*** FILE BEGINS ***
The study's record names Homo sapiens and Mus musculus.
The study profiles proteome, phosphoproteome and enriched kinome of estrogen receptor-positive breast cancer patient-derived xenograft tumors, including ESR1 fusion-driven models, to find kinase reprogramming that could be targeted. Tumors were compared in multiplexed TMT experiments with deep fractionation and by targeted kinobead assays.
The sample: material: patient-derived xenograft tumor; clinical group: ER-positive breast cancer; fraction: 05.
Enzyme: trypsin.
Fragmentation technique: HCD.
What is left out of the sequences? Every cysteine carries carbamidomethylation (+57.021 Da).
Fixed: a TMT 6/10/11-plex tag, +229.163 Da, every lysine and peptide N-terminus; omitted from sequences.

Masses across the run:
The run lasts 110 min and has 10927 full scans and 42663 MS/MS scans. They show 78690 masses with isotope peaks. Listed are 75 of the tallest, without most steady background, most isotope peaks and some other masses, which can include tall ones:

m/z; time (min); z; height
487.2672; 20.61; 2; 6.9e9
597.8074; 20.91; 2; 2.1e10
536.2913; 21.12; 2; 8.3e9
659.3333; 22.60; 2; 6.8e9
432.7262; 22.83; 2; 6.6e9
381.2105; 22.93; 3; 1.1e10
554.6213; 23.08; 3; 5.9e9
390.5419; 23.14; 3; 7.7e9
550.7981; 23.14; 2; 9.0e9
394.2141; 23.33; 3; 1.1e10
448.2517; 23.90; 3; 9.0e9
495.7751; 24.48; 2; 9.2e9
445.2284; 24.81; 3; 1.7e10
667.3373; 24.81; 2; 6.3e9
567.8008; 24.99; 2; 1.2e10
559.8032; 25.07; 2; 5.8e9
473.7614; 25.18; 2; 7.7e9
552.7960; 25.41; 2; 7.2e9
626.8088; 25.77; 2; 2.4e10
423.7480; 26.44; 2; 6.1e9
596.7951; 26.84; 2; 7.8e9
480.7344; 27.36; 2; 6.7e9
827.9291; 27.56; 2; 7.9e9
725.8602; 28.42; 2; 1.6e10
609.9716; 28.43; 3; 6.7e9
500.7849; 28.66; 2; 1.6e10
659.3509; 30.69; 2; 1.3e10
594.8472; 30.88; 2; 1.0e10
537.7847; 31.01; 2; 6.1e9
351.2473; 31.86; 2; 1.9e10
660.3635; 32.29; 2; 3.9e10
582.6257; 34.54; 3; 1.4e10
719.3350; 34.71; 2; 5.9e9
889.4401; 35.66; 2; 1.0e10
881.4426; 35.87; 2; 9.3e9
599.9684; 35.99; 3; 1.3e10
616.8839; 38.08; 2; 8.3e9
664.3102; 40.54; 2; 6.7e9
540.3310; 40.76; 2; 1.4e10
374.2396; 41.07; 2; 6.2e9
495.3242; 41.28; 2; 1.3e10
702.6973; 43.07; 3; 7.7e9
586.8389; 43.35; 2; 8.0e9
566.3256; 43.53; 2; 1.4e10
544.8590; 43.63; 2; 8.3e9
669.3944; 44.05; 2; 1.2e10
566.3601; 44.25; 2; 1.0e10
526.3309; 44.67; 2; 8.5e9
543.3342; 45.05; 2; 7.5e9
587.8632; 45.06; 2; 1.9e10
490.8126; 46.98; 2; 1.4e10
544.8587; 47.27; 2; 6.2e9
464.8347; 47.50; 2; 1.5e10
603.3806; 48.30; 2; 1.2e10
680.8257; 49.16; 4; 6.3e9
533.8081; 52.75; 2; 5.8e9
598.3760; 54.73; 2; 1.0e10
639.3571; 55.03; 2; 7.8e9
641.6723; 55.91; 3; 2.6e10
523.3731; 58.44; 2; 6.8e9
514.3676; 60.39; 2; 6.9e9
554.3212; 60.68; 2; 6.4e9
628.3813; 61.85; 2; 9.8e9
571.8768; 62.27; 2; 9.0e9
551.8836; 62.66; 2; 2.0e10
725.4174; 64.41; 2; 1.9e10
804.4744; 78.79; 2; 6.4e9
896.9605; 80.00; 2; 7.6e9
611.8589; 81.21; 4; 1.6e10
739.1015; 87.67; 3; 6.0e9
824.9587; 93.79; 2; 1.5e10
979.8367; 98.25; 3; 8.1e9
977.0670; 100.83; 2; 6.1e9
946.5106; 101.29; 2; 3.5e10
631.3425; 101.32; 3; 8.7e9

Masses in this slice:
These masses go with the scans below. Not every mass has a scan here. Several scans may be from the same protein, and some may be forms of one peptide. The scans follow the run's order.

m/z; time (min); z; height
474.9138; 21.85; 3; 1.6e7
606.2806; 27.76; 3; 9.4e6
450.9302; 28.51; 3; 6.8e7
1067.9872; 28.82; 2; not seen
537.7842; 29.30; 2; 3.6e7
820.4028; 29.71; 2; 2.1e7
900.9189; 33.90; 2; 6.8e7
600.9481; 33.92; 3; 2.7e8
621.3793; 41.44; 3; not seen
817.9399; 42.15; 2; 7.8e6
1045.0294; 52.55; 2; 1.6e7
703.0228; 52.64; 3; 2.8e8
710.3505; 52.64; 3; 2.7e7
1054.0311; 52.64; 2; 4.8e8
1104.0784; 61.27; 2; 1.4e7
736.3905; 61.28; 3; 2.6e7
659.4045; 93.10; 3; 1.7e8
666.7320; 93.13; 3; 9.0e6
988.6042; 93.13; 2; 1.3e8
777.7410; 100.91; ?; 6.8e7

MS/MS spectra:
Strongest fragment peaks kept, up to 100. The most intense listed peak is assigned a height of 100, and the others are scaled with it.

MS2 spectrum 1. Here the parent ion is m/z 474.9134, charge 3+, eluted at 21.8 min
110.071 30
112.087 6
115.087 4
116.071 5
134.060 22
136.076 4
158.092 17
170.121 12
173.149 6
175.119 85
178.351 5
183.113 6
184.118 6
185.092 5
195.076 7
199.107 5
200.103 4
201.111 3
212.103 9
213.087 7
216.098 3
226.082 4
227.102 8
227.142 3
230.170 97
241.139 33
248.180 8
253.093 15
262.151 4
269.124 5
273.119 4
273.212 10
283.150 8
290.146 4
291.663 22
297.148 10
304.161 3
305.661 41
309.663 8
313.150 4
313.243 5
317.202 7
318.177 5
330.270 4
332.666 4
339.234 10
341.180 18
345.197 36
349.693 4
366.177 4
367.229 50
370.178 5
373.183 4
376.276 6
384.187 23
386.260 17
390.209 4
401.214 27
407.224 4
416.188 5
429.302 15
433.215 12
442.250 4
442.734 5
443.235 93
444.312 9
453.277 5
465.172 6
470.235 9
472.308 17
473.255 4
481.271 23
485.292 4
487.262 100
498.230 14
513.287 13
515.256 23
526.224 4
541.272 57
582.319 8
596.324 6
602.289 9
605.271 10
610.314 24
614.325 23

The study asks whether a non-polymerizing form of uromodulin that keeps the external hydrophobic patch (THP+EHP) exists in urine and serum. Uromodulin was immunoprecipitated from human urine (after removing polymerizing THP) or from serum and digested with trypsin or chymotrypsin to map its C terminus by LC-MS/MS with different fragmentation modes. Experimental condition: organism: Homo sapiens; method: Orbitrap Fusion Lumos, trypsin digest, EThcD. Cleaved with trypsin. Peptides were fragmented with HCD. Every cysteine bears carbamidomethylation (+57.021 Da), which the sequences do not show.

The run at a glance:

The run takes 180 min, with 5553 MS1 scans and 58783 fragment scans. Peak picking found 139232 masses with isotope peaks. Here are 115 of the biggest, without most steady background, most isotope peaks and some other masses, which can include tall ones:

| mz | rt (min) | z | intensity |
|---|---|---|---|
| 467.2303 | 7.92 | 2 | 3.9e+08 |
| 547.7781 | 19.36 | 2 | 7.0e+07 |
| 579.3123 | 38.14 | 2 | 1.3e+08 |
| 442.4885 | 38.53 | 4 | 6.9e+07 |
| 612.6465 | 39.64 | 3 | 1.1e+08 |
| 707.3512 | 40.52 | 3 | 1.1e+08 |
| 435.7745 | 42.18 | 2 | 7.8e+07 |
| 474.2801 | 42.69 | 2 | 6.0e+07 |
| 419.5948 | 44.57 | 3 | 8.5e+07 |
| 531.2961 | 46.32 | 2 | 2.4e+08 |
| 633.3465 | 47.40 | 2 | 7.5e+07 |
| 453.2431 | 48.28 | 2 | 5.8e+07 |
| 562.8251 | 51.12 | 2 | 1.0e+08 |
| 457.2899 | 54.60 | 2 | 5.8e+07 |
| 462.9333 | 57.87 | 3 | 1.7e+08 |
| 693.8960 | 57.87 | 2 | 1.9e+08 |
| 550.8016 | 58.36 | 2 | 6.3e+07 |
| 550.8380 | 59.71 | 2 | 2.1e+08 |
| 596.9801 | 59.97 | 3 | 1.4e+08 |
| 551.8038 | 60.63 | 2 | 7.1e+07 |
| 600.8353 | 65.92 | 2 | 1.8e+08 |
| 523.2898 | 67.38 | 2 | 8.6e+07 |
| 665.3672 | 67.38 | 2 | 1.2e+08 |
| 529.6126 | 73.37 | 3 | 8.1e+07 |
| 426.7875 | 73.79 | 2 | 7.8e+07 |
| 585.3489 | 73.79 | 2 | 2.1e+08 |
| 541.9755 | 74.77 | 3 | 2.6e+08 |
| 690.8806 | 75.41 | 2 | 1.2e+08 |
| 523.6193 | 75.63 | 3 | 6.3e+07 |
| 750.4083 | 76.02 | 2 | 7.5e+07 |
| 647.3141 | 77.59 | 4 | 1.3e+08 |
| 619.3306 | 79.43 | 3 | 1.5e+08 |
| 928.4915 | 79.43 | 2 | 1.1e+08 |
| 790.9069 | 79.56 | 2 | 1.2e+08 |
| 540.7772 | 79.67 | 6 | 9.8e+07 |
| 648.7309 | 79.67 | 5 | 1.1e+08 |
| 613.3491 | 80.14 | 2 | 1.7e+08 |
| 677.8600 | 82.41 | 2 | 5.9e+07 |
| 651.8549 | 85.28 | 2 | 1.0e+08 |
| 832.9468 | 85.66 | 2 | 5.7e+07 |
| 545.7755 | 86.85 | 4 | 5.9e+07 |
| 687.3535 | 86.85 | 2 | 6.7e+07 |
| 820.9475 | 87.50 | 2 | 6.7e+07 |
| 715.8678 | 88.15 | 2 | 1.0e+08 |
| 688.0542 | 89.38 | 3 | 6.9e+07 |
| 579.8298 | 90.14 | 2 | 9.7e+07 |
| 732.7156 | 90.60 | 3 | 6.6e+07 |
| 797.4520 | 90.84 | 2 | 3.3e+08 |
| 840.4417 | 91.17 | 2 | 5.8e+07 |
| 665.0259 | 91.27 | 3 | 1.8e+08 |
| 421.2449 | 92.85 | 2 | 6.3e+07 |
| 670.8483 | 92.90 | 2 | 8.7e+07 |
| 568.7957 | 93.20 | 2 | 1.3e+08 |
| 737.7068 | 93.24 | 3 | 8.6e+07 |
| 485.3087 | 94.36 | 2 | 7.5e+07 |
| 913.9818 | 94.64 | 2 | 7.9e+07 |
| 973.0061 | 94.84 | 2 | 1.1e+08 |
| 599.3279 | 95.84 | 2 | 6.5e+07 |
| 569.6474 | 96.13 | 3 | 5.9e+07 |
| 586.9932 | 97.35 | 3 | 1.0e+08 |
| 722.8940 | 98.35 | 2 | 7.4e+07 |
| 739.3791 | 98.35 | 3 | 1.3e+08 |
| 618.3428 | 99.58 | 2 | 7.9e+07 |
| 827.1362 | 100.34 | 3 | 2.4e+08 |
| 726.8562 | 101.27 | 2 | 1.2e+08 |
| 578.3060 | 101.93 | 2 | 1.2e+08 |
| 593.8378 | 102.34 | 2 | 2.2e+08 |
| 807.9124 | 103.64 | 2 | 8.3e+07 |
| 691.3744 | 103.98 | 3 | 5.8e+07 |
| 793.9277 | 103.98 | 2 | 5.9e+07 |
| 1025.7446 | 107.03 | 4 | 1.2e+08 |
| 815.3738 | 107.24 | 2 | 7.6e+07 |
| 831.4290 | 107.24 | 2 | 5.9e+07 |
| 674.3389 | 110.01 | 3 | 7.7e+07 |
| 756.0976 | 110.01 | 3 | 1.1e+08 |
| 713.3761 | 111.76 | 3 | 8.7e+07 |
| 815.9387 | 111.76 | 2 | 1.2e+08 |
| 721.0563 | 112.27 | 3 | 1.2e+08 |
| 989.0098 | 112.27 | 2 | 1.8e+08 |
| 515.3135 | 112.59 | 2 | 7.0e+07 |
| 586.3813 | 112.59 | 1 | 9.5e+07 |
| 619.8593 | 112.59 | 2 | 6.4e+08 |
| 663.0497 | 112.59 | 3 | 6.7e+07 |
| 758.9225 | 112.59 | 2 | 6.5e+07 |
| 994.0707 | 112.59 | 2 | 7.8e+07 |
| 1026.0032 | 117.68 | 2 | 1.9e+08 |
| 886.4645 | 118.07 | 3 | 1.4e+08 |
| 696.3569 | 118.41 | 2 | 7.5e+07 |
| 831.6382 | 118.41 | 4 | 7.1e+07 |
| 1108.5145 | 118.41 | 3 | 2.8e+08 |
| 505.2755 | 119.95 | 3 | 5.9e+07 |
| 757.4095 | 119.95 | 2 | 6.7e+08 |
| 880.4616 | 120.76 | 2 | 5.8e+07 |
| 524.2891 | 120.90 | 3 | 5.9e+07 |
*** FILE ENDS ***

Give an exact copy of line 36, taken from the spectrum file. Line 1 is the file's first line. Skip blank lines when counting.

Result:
500.7849; 28.66; 2; 1.6e10